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Empirical measurements and model representation of hydraulic redistribution as a control on function of semiarid woody ecosystems

Active Dates 9/1/2022-8/31/2025
Program Area Environmental Systems Science
Project Description
Earth System Models (ESMs) allow us to simulate how ecosystems worldwide absorb and release carbon dioxide and how these processes respond to earth’s changing climate. The strength of these model projections depend on how well ESMs match the response of biomes (forests, grasslands, shrublands, etc) that each are different in their sensitivity to climate and their relative contributions to the global carbon cycle. Drylands cover more than 40% of the global terrestrial surface and are a major driver of both the long-term trend and the year-to-year variation in total carbon uptake by terrestrial ecosystems. Yet, both the seasonality and magnitude of biogeochemical processes in drylands are challenging to represent in ESMs. Moreover, recent studies suggest that the inability of ESMs to simulate dryland ecosystem function is, in part, due to a failure to represent in the models the fluctuation of plant-available water dynamics and/or to simulate the response of ecosystem carbon exchange to plant-available water. 

Plant-mediated hydraulic redistribution (HR) is defined as the flow of water between soil compartments that differ in water content via plant roots connecting parts of the soil profile that differ in water content. Incorporating the role of HR offers a major opportunity for improving the representation of dryland soil moisture dynamics that is thought to limit the ability of ESMs to accurately describe carbon exchange in these ecosystems. The proposed research tests the idea that soil moisture dynamics and ecosystem function in dryland biomes cannot be well understood or modeled without a better representation of HR. To improve the representation of HR in ESMs, we will combine measurements of water flow through roots and the water content of different parts of the soil, with ecosystem-scale measurements of ecosystem carbon exchange, and the use of an approach called data assimilation to improve ability of the Terrestrial Ecosystem (TECO) model to address three objectives:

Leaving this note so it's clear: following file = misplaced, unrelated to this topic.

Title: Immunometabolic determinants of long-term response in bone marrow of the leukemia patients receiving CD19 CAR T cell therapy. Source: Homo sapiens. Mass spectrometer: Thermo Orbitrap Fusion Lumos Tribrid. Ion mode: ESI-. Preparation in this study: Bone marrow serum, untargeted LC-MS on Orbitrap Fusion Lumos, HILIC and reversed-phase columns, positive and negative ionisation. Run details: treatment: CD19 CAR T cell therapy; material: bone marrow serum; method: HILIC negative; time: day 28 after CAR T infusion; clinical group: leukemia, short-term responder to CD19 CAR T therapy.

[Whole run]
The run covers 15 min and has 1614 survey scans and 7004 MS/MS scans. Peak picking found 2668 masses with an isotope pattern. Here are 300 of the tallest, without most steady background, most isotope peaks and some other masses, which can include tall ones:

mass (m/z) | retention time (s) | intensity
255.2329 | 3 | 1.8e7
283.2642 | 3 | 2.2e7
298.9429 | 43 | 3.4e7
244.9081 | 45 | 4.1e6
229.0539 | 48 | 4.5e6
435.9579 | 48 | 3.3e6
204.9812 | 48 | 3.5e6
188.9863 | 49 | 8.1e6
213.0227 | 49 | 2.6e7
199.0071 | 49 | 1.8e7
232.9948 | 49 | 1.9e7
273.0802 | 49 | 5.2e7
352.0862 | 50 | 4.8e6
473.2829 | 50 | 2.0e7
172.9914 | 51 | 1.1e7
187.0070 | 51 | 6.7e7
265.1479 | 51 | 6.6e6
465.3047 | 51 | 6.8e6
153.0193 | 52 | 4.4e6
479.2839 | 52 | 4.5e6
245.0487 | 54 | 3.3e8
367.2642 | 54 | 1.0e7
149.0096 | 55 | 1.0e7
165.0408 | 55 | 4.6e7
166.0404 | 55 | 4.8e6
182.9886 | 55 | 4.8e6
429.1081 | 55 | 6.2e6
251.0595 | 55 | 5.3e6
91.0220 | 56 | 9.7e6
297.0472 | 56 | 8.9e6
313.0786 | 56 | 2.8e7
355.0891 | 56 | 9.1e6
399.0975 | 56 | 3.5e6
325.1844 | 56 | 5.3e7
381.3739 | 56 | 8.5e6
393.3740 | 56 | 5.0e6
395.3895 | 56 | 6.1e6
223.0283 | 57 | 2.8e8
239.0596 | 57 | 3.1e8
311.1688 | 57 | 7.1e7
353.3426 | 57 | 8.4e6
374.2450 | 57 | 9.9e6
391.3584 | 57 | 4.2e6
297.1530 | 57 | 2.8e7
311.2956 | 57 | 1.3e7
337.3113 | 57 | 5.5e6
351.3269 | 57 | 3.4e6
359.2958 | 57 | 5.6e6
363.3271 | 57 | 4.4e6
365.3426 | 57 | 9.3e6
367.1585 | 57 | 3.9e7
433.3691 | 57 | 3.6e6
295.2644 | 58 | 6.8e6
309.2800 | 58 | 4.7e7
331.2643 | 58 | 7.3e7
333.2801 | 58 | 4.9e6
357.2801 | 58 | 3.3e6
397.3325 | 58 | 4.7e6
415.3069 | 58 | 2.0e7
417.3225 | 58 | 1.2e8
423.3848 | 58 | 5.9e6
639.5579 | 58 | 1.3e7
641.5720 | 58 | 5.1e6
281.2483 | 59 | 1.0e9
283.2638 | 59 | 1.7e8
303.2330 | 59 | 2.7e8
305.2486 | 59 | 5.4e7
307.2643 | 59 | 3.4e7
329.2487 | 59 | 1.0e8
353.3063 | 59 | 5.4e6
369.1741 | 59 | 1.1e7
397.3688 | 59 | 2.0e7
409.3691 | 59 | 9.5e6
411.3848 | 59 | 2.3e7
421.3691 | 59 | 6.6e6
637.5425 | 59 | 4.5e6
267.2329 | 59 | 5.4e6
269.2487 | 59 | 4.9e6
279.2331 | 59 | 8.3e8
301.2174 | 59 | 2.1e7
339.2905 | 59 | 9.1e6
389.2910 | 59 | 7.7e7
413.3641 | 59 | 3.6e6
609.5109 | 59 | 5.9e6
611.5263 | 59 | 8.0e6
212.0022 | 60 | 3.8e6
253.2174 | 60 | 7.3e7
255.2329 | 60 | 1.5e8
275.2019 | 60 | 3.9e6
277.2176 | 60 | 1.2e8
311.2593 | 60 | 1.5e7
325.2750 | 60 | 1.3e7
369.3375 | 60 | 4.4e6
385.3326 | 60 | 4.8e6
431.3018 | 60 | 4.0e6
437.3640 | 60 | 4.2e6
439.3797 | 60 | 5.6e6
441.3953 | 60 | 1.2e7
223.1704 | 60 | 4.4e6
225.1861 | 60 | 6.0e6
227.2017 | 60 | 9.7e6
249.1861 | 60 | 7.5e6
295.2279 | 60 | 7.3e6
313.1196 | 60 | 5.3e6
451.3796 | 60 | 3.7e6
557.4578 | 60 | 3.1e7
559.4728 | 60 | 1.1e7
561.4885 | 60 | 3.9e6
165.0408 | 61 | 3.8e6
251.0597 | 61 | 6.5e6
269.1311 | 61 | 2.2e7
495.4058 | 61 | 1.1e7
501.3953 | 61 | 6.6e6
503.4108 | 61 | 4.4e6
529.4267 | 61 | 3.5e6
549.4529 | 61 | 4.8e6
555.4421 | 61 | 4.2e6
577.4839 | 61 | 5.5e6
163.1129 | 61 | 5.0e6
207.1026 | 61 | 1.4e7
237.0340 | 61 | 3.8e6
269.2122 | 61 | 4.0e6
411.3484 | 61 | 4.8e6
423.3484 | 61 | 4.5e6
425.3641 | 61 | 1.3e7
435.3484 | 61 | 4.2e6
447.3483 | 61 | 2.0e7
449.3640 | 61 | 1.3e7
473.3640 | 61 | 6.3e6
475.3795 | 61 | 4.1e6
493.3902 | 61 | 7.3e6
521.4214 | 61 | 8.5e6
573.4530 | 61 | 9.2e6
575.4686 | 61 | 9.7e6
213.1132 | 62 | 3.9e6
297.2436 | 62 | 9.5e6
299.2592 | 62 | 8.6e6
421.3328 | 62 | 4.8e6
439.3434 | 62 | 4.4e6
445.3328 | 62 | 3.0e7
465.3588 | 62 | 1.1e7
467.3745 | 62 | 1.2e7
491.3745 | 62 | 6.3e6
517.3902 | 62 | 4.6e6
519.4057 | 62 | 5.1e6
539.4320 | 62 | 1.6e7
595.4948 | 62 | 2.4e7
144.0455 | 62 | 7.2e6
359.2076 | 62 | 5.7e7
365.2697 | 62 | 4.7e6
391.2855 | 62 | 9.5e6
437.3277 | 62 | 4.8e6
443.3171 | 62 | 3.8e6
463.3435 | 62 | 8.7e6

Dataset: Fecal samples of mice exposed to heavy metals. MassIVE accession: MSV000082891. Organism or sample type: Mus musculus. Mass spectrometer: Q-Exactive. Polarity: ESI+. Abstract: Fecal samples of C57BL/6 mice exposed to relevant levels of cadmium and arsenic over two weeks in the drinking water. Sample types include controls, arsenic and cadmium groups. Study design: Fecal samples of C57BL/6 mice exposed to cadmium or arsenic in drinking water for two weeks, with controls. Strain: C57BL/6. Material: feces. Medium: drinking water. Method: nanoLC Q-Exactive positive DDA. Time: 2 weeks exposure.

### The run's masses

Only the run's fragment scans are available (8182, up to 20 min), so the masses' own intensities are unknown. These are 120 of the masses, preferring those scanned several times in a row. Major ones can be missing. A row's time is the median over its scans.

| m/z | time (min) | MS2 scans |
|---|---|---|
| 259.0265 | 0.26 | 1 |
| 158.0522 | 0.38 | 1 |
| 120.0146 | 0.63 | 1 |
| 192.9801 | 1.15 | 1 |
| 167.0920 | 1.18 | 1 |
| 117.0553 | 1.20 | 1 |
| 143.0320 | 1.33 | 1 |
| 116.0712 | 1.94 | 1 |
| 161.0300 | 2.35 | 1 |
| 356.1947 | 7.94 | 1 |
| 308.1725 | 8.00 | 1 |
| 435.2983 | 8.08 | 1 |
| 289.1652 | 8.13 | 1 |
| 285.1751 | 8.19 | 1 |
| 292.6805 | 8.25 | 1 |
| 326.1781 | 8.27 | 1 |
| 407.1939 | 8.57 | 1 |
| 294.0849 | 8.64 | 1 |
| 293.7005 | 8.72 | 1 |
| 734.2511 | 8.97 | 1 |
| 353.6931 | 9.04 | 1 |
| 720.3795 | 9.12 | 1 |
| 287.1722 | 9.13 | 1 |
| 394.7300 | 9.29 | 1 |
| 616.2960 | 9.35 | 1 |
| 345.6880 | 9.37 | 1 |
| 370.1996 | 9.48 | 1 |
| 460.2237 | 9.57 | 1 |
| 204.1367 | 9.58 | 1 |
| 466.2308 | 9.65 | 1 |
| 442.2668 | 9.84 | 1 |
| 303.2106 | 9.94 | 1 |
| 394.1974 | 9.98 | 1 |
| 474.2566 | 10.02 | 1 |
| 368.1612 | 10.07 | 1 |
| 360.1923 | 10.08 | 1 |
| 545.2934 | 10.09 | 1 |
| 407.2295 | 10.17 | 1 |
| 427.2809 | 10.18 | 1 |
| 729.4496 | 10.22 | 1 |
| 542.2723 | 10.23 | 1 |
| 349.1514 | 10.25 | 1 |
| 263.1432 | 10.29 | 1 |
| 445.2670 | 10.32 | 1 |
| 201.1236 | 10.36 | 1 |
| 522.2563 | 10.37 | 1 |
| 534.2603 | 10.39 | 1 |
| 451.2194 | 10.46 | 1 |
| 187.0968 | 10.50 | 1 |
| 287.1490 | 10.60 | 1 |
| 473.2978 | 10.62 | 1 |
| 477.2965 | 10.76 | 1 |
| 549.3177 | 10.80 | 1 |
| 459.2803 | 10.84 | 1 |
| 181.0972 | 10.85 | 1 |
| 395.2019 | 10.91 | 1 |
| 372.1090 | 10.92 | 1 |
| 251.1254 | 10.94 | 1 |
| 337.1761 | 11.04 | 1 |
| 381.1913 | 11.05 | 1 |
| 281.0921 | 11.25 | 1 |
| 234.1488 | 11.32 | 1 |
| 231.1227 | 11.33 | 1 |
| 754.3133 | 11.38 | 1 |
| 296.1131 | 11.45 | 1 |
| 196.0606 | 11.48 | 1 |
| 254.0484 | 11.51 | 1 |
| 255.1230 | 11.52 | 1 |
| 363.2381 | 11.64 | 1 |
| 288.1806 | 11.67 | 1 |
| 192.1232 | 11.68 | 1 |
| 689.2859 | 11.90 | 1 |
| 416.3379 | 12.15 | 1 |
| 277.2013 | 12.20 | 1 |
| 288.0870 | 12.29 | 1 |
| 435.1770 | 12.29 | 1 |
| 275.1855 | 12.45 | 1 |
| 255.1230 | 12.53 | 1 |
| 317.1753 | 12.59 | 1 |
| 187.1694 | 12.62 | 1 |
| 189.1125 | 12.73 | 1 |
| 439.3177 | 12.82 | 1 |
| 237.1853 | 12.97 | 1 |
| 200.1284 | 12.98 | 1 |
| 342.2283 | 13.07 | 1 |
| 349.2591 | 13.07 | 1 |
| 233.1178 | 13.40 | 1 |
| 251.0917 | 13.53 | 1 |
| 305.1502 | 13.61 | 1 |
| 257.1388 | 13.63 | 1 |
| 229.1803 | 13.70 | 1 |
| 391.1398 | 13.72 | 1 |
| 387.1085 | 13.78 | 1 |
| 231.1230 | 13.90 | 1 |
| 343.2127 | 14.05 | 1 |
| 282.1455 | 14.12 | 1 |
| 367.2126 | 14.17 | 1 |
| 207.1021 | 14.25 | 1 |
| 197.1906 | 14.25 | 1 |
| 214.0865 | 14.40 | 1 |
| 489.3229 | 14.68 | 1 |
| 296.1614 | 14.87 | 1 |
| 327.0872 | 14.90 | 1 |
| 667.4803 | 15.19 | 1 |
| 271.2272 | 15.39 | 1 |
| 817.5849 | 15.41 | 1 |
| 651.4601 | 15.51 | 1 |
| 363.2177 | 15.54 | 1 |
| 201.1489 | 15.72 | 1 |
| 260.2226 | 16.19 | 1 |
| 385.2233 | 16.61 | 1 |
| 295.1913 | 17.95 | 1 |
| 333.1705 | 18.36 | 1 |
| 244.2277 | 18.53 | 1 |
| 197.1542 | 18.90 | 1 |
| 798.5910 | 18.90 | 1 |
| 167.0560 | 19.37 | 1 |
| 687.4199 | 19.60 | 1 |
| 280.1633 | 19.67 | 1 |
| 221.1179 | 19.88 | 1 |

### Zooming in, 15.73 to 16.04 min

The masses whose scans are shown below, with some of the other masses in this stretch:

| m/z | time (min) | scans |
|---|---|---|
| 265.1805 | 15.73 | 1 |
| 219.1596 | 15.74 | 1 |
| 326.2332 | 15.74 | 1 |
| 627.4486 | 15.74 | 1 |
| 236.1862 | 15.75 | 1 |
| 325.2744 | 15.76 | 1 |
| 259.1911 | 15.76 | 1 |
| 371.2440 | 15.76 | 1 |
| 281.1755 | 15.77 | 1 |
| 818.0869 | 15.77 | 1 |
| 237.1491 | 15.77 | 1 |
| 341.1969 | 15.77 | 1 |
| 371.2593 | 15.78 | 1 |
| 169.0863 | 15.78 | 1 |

Identify the key factors that determine whether or not HR occurs and the amount of water moved by HR when it occurs in species/biomes across a range of semi-arid western woodlands and forests.

Quantify seasonal patterns of HR across dryland species and biomes to determine when HR has the biggest impact on soil moisture dynamics and the mechanisms driving these patterns.

Use plant-level patterns in HR to estimate ecosystem-level NEE, GPP and Re in response to precipitation anomalies (periods of drought and unusually high water availability).     To address these objectives, we will measure HR in dominant dryland species at existing sites instrumented to sensitive and continuous measurements of carbon exchange with the atmosphere in three key biomes (ponderosa pine forest, pinon-juniper woodland, and juniper savanna) that vary in elevation, climate, deep soil moisture availability and the presence of experimental manipulations. At each site, we will supplement existing instrumentation to add measurements of root sap flow, and soil water potential to measure the timing and magnitude of HR in each dominant species (Objective 1) and we will measure root sap flux patterns on a broader group of dominant and subdominant woody species to characterize the broader extent of HR regionally. Across sites, we will establish the differences in timing of HR and the conditions under which it is observed (Objective 2). Using newly-collected data and data from the flux towers (2009-present), we will employ data assimilation to improve model structures and parameterization in TECO to provide important advances in the ability of ESMs to capture HR and predict dryland ecosystem function. Finally, we will compare the tree-level measurements of HR with measurements of ecosystem function to correlate the HR patterns associated with variation in carbon exchange using empirical data for comparison with the TECO-HR model.  TECO-HR will be used to test hypotheses about the role of HR in soil moisture dynamics under future climate change scenarios to identify tipping points when HR will either fail or be insufficient to sustain roots in drying surface soil.
Award Recipient(s)
  • University of New Mexico Albuquerque (PI: Pockman, William)